Waste Not, Want Not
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Waste Not, Want Not

Waste Not, Want Not

“When I think of sustainable waste management in Ghana, one question comes to mind: how do we apply general scientific and entrepreneurial principles to new ideas to create a sustainable, home-grown solution?” So asks Bernadette Dzifa Agbefu, operator of Ghana’s JVL-YKMA Recycling Plant.

The plant takes some of the smelliest stuff in the world—organic and human waste—and turns it into products that can help farmers and families—namely, compost and biofuel briquettes. Going into operation in 2020, the public-private venture is already capable of processing 1,800 tonnes of organic solid waste and 5,000 cubic meters of fecal sludge per year. These are used to produce some 200 tons of compost and 1,000 tons of fuel briquettes.

Eight members of the JVL-YKMA Recycling Plant in Ghana pose for the camera.
Bernadette Dzifa Agbefu, with blue gloves, with her team at the JVL-YKMA Recycling Plant, Ghana. JVL-YKMA RECYCLING PLANT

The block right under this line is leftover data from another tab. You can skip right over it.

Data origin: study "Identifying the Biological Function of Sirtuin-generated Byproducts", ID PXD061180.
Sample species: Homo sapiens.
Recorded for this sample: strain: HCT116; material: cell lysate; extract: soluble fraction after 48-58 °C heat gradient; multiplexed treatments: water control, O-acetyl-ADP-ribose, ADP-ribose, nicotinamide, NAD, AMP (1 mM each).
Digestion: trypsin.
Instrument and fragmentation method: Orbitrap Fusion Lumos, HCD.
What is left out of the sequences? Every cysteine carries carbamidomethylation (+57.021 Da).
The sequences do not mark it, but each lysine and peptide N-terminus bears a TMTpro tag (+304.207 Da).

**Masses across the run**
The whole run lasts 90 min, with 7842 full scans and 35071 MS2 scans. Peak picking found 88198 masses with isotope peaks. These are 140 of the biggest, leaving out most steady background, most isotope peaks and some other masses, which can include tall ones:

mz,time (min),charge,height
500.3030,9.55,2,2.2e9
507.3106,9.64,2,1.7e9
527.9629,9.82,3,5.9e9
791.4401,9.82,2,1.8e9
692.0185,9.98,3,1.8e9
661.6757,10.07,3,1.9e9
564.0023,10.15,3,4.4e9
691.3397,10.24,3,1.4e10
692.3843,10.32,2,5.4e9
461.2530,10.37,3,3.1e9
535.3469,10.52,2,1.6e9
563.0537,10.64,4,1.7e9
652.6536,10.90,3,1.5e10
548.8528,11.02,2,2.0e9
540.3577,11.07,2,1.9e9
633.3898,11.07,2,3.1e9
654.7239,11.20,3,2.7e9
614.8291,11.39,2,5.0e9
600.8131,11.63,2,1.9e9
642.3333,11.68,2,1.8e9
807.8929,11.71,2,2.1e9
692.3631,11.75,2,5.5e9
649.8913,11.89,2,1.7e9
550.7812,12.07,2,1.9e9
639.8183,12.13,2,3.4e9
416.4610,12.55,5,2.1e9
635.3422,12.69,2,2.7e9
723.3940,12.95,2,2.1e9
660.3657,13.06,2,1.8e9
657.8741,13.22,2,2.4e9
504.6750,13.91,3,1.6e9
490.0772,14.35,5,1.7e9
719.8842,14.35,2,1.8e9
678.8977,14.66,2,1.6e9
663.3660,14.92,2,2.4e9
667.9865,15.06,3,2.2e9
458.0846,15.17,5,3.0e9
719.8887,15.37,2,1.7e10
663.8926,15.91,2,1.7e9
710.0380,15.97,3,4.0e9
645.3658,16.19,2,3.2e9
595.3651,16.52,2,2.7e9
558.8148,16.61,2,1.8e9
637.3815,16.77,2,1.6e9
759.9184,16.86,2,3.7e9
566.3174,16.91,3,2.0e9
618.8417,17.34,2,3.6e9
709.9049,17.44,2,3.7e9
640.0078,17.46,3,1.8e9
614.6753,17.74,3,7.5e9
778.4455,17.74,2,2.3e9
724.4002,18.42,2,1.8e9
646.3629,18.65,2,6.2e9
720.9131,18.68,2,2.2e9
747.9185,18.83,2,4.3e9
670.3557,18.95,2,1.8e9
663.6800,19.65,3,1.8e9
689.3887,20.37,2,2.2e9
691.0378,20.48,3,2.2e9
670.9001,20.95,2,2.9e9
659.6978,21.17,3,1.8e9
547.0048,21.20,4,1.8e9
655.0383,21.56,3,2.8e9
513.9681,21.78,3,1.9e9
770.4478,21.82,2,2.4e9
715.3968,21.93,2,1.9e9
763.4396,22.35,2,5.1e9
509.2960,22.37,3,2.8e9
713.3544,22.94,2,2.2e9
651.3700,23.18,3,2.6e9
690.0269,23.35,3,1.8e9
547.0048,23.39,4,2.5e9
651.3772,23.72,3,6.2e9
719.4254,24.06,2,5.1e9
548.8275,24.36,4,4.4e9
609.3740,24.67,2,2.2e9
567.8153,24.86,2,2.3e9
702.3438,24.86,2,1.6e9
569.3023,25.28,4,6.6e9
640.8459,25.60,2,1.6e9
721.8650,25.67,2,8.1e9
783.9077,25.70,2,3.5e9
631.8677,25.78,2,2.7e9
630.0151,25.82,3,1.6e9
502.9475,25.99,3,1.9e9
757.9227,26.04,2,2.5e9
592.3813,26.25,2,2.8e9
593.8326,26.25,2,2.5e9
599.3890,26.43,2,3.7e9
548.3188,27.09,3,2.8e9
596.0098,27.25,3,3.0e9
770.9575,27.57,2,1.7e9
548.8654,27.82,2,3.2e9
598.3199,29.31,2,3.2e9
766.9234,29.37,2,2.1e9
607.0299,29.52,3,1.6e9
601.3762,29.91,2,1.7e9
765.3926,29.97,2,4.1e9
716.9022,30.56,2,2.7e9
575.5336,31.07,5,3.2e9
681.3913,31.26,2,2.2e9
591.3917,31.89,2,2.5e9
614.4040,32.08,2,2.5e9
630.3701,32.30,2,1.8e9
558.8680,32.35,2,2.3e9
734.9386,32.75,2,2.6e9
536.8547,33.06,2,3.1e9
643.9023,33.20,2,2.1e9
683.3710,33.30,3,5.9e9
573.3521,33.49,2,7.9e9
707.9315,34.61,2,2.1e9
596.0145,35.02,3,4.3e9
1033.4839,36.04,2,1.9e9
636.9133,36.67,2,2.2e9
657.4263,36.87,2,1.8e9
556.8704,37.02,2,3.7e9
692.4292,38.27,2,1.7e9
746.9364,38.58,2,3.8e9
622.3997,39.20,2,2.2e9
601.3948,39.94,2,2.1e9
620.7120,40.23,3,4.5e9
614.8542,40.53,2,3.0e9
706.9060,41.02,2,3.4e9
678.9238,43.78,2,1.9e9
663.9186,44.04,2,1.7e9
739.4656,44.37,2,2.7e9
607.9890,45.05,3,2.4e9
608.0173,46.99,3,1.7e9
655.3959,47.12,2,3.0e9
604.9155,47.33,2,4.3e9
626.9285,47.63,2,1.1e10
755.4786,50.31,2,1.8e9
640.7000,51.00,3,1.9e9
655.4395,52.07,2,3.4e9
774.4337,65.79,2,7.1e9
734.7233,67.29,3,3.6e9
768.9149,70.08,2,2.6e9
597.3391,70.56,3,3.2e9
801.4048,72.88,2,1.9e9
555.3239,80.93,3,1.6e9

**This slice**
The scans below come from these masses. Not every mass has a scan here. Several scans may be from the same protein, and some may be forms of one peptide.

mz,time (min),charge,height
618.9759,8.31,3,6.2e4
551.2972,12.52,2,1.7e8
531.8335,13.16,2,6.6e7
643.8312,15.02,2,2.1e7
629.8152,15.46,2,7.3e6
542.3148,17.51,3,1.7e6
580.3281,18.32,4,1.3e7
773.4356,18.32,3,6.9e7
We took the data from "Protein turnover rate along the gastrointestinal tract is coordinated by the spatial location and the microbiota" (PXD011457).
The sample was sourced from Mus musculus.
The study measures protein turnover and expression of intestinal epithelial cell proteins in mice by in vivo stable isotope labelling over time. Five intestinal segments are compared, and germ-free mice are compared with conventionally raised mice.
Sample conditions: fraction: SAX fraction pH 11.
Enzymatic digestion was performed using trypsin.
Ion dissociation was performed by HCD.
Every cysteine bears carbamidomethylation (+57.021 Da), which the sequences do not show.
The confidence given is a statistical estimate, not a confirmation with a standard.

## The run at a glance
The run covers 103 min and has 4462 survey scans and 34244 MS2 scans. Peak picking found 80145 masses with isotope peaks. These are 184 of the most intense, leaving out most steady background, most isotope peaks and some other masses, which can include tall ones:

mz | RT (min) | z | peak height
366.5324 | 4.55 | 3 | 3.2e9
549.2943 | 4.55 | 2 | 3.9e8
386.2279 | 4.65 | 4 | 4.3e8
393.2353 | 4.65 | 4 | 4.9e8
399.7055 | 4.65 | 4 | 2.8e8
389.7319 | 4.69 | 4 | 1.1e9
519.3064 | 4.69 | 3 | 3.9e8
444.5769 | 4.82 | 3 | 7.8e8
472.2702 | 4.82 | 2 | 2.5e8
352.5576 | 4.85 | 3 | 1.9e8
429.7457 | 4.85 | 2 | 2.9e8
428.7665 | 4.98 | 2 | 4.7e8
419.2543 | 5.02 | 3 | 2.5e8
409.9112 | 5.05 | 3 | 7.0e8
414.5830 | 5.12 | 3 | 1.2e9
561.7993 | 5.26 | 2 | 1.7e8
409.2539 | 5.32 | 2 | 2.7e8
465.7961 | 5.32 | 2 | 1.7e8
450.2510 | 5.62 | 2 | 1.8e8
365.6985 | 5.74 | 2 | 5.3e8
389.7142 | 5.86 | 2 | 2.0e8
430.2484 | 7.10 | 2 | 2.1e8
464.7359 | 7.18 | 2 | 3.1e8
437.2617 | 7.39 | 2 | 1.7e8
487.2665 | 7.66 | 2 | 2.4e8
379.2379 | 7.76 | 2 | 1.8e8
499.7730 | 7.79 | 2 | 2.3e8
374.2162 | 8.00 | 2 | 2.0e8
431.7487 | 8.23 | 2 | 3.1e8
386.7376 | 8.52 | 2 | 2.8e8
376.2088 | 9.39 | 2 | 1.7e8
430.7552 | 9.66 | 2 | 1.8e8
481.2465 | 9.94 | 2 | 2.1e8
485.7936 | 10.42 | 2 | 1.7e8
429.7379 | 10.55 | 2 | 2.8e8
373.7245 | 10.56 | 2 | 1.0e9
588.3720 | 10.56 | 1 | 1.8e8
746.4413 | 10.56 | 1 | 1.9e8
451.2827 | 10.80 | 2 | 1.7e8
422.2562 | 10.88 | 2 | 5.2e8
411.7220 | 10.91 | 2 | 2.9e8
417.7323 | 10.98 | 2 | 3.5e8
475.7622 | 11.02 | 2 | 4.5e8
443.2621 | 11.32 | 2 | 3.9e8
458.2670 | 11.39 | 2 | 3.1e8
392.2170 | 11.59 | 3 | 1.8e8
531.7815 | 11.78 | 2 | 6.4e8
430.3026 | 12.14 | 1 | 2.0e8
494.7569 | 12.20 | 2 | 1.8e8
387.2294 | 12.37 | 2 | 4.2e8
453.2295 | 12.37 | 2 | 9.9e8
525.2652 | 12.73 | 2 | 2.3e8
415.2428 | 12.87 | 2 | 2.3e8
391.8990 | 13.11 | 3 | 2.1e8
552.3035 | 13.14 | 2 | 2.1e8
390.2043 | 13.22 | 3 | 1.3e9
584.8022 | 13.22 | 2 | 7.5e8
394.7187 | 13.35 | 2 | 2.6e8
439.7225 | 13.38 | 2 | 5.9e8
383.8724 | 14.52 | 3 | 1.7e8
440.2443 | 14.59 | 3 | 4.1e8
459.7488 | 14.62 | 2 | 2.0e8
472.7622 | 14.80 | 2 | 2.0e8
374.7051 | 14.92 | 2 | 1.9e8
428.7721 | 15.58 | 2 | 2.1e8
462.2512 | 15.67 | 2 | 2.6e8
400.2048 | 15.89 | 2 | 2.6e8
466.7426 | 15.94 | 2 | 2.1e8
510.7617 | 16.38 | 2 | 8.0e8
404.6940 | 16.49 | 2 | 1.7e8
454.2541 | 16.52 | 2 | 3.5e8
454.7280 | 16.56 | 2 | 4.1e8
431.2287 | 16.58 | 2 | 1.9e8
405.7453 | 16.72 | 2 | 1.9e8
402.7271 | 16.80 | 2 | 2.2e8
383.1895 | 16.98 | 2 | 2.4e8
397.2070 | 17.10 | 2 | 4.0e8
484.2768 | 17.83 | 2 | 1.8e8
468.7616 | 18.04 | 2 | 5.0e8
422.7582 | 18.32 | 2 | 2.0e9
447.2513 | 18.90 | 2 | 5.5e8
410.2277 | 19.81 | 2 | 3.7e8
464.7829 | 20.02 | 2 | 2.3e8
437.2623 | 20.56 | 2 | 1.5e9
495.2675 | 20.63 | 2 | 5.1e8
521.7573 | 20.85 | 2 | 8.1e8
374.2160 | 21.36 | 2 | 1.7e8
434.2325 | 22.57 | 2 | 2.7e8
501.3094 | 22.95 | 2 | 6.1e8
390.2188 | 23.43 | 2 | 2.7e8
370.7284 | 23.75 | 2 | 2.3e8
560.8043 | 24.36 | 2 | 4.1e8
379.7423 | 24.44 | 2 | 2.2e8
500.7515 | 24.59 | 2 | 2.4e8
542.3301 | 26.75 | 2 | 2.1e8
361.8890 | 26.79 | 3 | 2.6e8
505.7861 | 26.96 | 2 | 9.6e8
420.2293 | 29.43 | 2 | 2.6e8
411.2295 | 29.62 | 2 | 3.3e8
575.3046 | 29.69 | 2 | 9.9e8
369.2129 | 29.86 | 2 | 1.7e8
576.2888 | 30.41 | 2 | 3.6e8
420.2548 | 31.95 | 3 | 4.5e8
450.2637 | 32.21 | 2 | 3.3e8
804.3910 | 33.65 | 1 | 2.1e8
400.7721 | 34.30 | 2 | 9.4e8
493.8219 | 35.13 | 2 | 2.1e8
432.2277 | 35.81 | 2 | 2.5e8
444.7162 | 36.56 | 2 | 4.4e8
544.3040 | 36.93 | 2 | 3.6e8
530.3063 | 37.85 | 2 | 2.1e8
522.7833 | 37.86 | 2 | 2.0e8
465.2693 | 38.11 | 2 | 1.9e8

Agbefu was a student when she learned during an internship that the country’s waste treatment systems were struggling to manage the volume of organic and human waste being produced. “My father had encouraged me to study civil engineering, but until then I hadn’t figured out what I wanted to do with it,” says Agbefu, now 29. “When I learned there was a whole branch of civil engineering that allowed you to specialize in waste management and water resources, I felt really motivated to study more. And I realized I could use sustainability principles to solve a local problem.”

The plant provides a win-win for the Yilo Krobo municipality, in which it is based. As well as providing better sanitation for residents, it offers additional jobs and skills training, and reduces local dependence on wood and charcoal, alleviating the burden on the forests, and reducing carbon emissions.

Winning the SEED award, Agbefu says, will enable the plant to rapidly increase capacity. “We’re very happy that winning the award has allowed us to showcase the work we’ve been doing,” she says. With the award money, her team will upgrade the facilities, installing electrical circuits so a night shift can be added to expand production.

Looking ahead, Agbefu hopes the plant’s success can be replicated all around Ghana. “This is just a small plant, serving the needs of our local community. But it’s not about having one huge facility: you could have several of these small facilities, dotted around the country, dealing not just with organic waste and sludge, but also plastic,” she says. “Then, you’re really closing the loop on waste management, sustainably.”